Gophers walk off the Buckeyes in 18 innings

Gabe Knowles hit an RBI single up the middle to give the Gophers a 5-4 victory in the bottom of the 18th inning.

<p>Outfielder Easton Bertrand swings at bat at Siebert Field on Friday, March 29. </p>

Jack Rodgers

Outfielder Easton Bertrand swings at bat at Siebert Field on Friday, March 29. 

Jack Warrick

Fans unexpectedly got two games for the price of one on Saturday at Siebert Field.

Minnesota baseball played one of the longest games, if not the longest game, in its history Saturday afternoon in what was supposed to be a double-header against Ohio State.

“There’s been a lot of games that have happened [in my career], but I just can’t remember anything like that,” head coach John Anderson said about the game, which ran for 5 hours and 45 minutes. 

Gophers catcher Eli Wilson sent the game into extras when he singled to left field and scored second baseman Zack Raabe to tie the game 4-4. A pitching duel ensued for an entire extra game of innings until the bottom of the 18th inning when designated hitter Gabe Knowles drove in the game-winning run with a single up the middle to win 5-4 at Siebert Field.

Knowles said he knew he had the game-winner right when he took off down the first base line. He flipped his bat high into the air, and the team ran out on the field with a Powerade cooler and drenched him in a mosh pit.

“It felt good. We had a lot of opportunities early on and we didn’t capitalize,” said Knowles, who had only 3 RBIs and 18 at bats on the season going into the game. “I haven’t had that many opportunities. I haven’t had that many at bats. So when I do get the opportunity, I make sure to make the most of it.”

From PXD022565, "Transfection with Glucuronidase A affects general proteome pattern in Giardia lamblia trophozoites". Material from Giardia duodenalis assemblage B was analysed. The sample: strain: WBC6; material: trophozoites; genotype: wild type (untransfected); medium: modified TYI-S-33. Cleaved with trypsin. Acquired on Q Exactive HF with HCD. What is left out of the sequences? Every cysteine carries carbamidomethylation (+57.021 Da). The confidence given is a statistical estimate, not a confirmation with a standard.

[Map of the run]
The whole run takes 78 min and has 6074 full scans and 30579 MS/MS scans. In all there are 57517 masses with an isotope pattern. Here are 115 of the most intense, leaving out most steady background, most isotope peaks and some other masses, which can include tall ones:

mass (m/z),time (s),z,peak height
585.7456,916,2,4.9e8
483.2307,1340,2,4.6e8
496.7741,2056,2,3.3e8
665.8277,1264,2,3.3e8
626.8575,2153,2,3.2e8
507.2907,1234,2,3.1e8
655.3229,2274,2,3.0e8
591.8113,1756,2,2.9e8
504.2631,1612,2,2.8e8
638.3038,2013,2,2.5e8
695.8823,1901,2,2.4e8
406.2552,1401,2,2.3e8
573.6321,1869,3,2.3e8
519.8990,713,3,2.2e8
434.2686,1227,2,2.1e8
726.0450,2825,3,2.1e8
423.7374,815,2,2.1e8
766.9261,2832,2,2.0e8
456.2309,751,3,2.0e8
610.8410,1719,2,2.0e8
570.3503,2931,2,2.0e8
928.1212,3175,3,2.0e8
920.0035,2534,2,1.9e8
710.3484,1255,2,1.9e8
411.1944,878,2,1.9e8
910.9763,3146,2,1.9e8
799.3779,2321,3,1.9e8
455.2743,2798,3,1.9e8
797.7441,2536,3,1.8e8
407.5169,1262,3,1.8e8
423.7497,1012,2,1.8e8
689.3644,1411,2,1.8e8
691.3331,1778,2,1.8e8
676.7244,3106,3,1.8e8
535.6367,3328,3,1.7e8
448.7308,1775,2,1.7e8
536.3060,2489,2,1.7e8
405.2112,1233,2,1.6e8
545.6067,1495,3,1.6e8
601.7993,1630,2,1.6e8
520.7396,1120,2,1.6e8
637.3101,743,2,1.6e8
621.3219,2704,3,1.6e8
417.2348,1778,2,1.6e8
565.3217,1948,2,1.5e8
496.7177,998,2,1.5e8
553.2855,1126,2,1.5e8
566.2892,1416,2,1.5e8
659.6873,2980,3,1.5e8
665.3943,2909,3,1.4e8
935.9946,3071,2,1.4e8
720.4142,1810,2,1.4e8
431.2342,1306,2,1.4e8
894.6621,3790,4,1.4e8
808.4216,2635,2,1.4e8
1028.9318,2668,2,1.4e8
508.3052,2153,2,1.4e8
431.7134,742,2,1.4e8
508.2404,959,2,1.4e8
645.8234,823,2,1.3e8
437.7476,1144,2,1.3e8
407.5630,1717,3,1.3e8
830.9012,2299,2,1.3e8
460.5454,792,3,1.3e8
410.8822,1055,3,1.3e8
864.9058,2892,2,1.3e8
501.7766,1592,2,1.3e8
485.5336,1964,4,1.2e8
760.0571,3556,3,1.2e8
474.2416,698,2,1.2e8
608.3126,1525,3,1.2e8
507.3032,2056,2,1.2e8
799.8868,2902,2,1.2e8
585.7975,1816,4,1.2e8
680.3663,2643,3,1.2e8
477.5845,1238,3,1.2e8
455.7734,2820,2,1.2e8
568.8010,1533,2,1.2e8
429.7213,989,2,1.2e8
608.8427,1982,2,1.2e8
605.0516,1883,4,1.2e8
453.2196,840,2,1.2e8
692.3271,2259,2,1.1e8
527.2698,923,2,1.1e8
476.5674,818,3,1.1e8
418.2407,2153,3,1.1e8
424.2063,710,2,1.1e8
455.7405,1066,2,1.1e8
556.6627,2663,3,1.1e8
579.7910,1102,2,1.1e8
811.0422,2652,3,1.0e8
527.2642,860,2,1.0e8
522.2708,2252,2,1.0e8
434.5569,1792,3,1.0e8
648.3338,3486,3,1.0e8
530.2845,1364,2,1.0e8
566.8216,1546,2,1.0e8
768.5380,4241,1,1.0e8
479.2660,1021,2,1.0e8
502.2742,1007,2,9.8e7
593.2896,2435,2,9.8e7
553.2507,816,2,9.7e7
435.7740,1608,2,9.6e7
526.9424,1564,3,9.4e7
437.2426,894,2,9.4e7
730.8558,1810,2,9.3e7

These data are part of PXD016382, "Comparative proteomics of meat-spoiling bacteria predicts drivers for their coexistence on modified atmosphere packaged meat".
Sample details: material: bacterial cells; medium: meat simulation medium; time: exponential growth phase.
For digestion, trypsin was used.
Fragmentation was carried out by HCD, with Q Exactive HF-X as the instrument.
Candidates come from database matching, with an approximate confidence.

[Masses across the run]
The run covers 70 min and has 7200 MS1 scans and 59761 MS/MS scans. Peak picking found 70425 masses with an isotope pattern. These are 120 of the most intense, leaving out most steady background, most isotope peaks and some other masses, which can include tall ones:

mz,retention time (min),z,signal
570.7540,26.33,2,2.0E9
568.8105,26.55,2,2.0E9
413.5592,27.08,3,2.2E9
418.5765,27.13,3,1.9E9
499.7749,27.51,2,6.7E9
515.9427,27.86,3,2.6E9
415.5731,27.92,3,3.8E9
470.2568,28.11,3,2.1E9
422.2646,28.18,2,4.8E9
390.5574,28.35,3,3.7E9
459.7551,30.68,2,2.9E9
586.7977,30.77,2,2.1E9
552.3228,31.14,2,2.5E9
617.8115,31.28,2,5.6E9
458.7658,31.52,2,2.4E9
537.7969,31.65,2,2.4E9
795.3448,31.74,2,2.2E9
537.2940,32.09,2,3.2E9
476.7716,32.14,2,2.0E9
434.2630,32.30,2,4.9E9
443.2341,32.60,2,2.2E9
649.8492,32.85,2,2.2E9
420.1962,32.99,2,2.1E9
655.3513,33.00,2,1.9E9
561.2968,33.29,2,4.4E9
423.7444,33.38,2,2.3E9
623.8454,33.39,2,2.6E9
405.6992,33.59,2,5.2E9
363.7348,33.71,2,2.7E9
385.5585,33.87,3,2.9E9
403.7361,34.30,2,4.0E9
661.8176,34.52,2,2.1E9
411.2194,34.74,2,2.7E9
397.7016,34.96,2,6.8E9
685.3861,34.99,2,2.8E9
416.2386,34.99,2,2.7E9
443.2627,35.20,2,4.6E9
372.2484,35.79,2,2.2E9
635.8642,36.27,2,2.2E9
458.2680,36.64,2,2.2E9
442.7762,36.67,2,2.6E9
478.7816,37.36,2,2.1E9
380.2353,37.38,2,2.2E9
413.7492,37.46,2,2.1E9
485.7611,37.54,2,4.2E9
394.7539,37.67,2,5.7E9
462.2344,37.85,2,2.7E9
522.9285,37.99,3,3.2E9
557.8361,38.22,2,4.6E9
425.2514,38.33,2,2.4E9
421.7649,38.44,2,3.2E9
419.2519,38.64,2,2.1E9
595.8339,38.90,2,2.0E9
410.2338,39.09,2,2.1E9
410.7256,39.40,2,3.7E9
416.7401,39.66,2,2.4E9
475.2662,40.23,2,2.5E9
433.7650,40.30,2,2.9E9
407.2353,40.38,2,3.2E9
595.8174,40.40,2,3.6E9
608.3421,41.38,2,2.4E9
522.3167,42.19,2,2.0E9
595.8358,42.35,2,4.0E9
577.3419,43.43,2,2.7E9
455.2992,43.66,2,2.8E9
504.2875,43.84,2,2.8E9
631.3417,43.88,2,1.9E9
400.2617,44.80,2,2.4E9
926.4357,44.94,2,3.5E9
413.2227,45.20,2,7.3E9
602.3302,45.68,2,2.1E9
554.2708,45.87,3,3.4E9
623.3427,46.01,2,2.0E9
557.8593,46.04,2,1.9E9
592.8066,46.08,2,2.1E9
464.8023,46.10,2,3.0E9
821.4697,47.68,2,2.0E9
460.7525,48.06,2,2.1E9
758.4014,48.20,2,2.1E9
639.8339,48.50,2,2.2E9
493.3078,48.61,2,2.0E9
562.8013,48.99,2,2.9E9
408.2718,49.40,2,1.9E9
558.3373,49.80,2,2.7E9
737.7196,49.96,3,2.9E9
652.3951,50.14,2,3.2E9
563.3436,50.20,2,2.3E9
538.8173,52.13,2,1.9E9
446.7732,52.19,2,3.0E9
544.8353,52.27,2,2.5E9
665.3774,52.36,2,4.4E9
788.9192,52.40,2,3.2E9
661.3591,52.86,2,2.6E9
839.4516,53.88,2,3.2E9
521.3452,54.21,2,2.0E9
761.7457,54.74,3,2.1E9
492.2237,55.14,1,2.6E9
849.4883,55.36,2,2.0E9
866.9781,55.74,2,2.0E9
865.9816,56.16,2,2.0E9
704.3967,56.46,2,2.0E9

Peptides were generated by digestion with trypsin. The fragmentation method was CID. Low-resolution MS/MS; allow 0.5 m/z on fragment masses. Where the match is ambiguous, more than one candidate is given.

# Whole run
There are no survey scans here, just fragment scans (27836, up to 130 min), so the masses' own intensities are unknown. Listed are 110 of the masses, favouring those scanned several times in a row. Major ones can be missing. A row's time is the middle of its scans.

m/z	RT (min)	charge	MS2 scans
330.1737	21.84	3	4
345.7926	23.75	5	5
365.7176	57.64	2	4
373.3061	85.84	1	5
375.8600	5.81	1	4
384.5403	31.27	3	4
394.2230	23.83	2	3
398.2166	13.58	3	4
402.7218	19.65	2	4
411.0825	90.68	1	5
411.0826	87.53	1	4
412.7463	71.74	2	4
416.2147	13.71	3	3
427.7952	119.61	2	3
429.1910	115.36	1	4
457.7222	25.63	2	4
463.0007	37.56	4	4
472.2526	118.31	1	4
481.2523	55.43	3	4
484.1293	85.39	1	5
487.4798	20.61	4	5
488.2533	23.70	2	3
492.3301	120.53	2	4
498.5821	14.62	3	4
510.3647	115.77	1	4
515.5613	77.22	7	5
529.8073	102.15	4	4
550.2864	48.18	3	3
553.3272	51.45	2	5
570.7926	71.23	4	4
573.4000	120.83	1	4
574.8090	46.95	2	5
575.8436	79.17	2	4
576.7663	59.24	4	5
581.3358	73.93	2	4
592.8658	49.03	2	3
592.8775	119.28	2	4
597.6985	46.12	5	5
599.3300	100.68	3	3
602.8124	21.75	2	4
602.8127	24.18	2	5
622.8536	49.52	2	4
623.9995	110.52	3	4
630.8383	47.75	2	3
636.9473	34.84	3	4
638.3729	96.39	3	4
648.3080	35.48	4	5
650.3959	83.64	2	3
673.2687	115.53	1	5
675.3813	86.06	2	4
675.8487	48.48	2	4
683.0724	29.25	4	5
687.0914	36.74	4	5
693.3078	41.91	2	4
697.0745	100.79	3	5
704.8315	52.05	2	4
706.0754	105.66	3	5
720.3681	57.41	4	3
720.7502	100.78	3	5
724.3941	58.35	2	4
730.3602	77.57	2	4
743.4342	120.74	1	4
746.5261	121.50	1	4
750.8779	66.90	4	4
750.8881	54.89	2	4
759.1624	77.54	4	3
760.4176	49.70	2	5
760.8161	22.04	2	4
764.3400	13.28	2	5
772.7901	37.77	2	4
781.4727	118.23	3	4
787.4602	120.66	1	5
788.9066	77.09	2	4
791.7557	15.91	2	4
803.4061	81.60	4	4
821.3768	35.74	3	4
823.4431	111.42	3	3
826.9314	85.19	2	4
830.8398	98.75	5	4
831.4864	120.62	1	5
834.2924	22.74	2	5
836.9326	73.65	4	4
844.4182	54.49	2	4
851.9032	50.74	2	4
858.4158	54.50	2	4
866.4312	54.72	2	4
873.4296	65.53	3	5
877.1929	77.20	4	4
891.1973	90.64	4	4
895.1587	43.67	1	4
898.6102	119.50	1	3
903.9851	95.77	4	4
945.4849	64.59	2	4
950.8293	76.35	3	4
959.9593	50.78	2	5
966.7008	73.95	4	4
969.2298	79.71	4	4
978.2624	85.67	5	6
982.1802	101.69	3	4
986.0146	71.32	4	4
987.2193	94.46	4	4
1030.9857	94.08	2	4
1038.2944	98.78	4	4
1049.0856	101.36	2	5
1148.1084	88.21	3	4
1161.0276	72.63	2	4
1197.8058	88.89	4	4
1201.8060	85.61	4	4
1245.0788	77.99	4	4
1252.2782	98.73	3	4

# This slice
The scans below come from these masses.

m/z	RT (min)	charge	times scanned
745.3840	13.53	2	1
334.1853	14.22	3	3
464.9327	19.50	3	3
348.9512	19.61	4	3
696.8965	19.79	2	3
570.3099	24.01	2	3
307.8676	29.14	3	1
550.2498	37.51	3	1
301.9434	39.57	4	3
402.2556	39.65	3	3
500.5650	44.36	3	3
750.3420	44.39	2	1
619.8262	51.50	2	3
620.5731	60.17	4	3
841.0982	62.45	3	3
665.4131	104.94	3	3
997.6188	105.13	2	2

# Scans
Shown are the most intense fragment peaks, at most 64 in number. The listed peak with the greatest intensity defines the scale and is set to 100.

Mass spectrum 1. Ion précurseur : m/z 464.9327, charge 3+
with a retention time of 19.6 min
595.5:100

The Gophers left 22 runners on base in the game, a stat Anderson said was probably also record-setting. The Gophers relief pitchers allowed no runs after starter Max Meyer gave up four in seven and one-third innings of work. Gophers’ sophomore pitcher Patrick Fredrickson recorded the win. He came in for the 17th inning, pitched two innings and kept the Buckeyes scoreless.

“Everyone that went out and threw today threw really well, and I just knew that some point our offense was going to come through, and they did,” said Fredrickson, who recovered from an injury and recorded his first win since Feb. 23 in the second series of the year. “I’m just looking to build off of every single time I go out there. I got full strength back, I believe, in my arm.”

Gophers’ outfielder Ben Mezzenga led Minnesota in batting, going 3-for-7. He suffered a foot injury late in the game, and Anderson said he didn’t think he would play in the double-header that was rescheduled to 10 a.m. Sunday. Wilson was beaned three times in the game. Ohio State pitcher Will Pfennig took the loss, pitching the final third and one-third innings of the game.

Outfielder Easton Bertrand said the Gophers used antics to stay lively as the game crept to one of the longest in Gophers’ history.

“We had guys with their jerseys backwards, hats backwards, pants even backwards some guys. We had a Twinkies box on some guys head,” Bertrand said. “We knew something would eventually happen.”

Friday’s game was rescheduled to Saturday because of rain, and a Big Ten rule that says no games can start after 9 p.m. 

On Friday morning, Gophers’ baseball players Sam Bridges, Nolan Burchill, Jack Wassel, Nick Lackney, Danny Kapala, Chase Stankey, Drew Hmielewski and Eli Wilson went to breakfast with graduate assistant athletic trainer Emily Aaron to comfort her after her grandfather died a few days before.

“It’s always been about more than just baseball here,” Aaron tweeted on Friday. “And I cannot thank them enough for all the love and support. I will always stand by my word that Gopher Baseball is unlike anything else.”

Anderson said his goal as a coach has always been to teach more than just the sport.

“My core philosophy is to prepare people for the next 50 years of their life, teach them life lessons and teach them how to take an interest in others,” Anderson said. “It can’t be just about you, it’s about helping other people. So I’m glad they’re listening.”